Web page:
§ 27-19-44. Genetic testing.
(a) Except as provided in chapter 37.3 of title 5, insurance administrators, health plans and providers shall be prohibited from releasing genetic information without prior written authorization of the individual. Written authorization shall be required for each disclosure and include to whom the disclosure is being made. An exception shall exist for those participating in research settings governed by the federal policy for the protection of human research subjects (also known as "The Common Rule"). Tests conducted purely for research are excluded from the definition, as are tests for somatic (as opposed to heritable) mutations, and testing for forensic purposes.
(b) No nonprofit health service corporation subject to the provisions of this chapter shall:
(1) Use a genetic test or request for a genetic test or the results of a genetic test or other genetic information to reject, deny, limit, cancel, refuse to renew, increase the rates of, affect the terms or conditions of, or affect a group or an individual's health insurance policy, contract, or plan;
(2) Request or require a genetic test for the purpose of determining whether or not to issue or renew a group, individual health benefits coverage to set reimbursement/co-pay levels or determine covered benefits and services;
(3) Release the results of a genetic test without the prior written authorization of the individual from whom the test was obtained, except in a format by which individual identifiers are removed, encrypted, or encoded so that the identity of the individual is not disclosed. A recipient of information pursuant to this section may use or disclose the information solely to carry out the purpose for which the information was disclosed. Authorization shall be required for each redisclosure. An exception shall exist for participation in research settings governed by the federal policy for the protection of human research subjects (also known as "The Common Rule");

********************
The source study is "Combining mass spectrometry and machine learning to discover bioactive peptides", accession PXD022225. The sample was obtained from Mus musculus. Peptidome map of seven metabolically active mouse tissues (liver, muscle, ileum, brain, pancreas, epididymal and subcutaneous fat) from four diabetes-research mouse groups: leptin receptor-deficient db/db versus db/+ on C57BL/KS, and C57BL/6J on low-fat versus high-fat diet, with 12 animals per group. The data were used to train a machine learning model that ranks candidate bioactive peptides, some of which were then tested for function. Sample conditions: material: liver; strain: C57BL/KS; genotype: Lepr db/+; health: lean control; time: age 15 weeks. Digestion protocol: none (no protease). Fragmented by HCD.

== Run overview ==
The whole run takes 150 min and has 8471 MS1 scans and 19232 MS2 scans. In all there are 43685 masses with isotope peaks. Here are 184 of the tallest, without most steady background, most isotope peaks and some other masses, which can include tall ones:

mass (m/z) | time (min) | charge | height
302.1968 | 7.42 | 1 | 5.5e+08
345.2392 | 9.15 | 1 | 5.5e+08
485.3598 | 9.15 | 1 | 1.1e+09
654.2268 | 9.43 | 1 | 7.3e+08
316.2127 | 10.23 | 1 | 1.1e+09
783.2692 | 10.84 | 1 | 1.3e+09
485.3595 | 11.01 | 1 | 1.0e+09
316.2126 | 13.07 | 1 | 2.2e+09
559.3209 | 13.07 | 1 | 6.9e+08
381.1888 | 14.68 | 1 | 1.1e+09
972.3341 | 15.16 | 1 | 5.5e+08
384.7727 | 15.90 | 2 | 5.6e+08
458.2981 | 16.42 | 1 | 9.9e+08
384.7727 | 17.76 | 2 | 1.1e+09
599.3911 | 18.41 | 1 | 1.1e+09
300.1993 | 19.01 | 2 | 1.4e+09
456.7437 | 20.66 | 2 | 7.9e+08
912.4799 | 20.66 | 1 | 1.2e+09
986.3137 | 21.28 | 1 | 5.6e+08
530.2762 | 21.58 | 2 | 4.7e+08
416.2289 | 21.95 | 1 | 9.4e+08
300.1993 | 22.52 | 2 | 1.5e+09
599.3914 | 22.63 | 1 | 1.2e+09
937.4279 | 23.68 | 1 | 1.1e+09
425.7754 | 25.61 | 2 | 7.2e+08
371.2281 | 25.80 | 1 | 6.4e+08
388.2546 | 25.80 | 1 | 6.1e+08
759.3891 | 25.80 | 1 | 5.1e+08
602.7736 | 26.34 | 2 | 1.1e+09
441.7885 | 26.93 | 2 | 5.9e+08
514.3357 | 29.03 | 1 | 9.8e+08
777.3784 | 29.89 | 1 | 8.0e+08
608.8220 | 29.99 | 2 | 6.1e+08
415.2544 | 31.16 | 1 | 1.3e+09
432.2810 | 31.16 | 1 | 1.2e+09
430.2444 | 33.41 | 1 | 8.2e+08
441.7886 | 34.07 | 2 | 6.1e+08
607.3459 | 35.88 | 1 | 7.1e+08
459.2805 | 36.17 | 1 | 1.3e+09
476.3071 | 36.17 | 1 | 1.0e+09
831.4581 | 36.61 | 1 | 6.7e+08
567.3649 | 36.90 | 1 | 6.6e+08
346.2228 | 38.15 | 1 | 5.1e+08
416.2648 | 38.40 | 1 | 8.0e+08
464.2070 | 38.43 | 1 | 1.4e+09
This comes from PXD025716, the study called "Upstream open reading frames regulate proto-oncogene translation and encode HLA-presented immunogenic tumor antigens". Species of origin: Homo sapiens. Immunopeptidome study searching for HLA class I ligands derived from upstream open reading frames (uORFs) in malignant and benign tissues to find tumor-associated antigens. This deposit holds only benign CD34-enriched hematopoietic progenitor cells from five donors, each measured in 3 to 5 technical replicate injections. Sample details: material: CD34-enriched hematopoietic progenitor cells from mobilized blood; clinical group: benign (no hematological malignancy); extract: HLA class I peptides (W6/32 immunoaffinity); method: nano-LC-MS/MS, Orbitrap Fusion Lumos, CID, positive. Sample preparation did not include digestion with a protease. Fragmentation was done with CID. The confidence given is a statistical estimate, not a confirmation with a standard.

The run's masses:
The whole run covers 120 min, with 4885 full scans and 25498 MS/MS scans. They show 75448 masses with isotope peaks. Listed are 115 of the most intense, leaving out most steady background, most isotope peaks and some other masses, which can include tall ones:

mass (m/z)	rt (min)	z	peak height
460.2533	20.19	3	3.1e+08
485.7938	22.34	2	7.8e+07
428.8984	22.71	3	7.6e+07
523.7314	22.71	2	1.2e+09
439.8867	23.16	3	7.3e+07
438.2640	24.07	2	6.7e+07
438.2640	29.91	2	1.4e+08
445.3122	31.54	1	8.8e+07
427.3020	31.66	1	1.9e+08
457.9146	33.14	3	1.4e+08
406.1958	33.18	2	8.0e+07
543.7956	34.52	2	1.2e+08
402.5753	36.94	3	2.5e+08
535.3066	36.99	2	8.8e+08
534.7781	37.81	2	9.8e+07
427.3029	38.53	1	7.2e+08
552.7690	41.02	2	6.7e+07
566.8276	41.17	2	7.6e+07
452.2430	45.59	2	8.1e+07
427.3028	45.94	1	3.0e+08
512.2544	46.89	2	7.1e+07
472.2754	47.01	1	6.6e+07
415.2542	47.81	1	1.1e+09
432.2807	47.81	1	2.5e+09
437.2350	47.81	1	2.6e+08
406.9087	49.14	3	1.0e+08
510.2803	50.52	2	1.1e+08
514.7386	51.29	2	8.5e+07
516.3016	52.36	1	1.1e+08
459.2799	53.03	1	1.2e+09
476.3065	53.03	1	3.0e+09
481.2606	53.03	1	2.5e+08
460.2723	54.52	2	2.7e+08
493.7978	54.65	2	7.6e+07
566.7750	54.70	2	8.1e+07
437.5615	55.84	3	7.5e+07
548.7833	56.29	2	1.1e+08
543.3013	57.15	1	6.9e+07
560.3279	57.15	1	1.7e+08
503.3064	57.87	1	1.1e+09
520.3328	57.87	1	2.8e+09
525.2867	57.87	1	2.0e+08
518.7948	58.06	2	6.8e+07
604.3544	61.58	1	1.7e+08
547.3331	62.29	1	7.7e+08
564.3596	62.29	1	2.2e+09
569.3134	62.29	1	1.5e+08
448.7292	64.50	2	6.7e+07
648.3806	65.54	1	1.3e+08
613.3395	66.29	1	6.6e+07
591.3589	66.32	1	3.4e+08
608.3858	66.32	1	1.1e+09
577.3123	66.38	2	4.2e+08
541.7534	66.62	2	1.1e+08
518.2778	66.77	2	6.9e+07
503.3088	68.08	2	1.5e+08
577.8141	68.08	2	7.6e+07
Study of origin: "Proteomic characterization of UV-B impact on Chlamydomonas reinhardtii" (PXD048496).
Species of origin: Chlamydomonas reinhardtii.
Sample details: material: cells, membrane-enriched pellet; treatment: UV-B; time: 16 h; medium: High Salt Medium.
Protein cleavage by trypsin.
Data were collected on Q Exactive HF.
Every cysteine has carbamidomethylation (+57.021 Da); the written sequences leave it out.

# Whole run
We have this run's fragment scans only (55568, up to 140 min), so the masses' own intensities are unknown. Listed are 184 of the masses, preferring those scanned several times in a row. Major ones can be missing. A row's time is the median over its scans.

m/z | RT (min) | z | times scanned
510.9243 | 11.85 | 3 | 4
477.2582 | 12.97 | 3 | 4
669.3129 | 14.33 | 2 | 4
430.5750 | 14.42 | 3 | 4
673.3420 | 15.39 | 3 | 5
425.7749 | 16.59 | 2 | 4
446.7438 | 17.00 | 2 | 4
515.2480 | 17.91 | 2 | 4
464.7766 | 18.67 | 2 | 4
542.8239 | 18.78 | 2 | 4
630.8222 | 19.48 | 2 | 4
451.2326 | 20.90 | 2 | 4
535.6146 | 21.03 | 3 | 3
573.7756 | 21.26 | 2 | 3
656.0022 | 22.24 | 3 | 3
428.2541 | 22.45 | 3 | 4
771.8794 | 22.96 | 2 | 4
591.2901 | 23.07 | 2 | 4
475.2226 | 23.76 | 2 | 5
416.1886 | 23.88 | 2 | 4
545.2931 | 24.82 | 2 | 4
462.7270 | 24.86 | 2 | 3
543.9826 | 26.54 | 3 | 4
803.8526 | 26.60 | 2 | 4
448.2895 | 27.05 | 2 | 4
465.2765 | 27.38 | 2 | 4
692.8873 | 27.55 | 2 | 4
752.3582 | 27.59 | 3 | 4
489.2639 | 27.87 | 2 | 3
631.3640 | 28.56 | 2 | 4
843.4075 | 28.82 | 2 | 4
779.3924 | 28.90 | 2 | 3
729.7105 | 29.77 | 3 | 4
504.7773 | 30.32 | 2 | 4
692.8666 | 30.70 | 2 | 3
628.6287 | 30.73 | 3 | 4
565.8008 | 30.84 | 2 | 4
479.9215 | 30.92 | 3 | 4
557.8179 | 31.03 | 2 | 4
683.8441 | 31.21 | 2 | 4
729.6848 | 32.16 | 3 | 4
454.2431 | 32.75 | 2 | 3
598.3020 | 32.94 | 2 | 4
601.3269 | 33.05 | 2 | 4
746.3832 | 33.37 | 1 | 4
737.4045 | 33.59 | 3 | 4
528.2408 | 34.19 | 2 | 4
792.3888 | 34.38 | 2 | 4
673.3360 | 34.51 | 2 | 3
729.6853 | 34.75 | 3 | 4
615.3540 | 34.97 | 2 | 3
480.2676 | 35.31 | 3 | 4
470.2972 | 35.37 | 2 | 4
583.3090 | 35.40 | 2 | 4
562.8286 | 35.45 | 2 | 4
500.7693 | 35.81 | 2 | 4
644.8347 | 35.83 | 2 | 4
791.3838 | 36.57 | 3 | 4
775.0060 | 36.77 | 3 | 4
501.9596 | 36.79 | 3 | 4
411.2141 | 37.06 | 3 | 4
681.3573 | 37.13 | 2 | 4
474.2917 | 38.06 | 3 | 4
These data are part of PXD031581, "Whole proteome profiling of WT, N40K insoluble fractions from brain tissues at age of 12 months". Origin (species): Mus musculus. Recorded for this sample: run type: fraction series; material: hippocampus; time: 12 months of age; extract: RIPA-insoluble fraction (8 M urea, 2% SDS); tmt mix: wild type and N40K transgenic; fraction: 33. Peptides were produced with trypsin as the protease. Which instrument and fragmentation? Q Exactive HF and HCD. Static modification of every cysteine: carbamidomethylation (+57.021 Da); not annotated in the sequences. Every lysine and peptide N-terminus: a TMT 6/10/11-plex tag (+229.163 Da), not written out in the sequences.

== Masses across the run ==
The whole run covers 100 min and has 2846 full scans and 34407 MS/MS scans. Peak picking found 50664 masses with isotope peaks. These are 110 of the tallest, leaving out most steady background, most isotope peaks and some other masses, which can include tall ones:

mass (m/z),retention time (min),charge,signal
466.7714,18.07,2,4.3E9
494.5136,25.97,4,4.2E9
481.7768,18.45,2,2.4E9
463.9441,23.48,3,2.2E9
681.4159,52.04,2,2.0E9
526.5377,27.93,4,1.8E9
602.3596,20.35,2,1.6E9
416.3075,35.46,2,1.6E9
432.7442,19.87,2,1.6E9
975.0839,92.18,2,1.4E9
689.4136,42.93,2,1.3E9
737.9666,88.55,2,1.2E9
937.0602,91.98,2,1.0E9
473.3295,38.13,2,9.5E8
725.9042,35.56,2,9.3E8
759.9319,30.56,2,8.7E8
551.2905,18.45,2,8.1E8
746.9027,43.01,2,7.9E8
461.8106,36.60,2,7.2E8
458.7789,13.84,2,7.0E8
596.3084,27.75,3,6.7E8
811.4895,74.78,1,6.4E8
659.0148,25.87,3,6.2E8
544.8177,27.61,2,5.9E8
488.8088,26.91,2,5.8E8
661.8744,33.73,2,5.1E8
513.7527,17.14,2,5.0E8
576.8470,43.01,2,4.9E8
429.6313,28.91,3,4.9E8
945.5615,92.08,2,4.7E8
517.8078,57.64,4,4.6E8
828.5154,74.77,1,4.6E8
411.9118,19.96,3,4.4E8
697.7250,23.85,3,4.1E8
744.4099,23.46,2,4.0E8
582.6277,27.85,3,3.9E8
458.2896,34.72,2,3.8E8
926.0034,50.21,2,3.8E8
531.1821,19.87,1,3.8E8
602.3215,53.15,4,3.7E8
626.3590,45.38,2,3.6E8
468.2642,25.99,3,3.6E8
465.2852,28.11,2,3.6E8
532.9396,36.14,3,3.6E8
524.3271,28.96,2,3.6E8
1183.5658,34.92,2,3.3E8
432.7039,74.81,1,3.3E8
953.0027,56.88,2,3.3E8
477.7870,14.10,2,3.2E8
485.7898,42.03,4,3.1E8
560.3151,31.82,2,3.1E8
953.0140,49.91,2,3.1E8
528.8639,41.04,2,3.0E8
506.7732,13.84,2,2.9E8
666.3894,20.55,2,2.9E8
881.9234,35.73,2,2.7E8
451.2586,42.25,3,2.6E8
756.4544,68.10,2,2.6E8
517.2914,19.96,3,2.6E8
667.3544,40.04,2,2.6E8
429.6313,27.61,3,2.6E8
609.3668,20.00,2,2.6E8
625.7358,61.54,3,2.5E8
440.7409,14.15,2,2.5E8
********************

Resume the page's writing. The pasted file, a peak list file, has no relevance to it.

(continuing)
(4) Request or require information as to whether an individual has ever had a genetic test, or participated in genetic testing of any kind, whether for clinical or research purposes.
(c) For the purposes of this section, "genetic testing" is the analysis of an individual's DNA, RNA, chromosomes, proteins and certain metabolites in order to detect heritable disease-related genotypes, mutations, phenotypes or karyotypes for clinical purposes. These purposes include predicating risk of disease, identifying carriers, establishing prenatal and clinical diagnosis or prognosis. Prenatal, newborn and carrier screening, as well as testing in high risk families may be included provided there is an approved release by a parent or guardian. Tests for metabolites are covered only when they are undertaken with high probability that an excess of deficiency of the metabolite indicates the presence of heritable mutations in single genes. "Genetic testing" does not mean routine physical measurement, a routine chemical, blood, or urine analysis, or a test for drugs or for HIV infection.
(P.L. 1998, ch. 380, § 2; P.L. 2001, ch. 38, § 3; P.L. 2001, ch. 54, § 3.)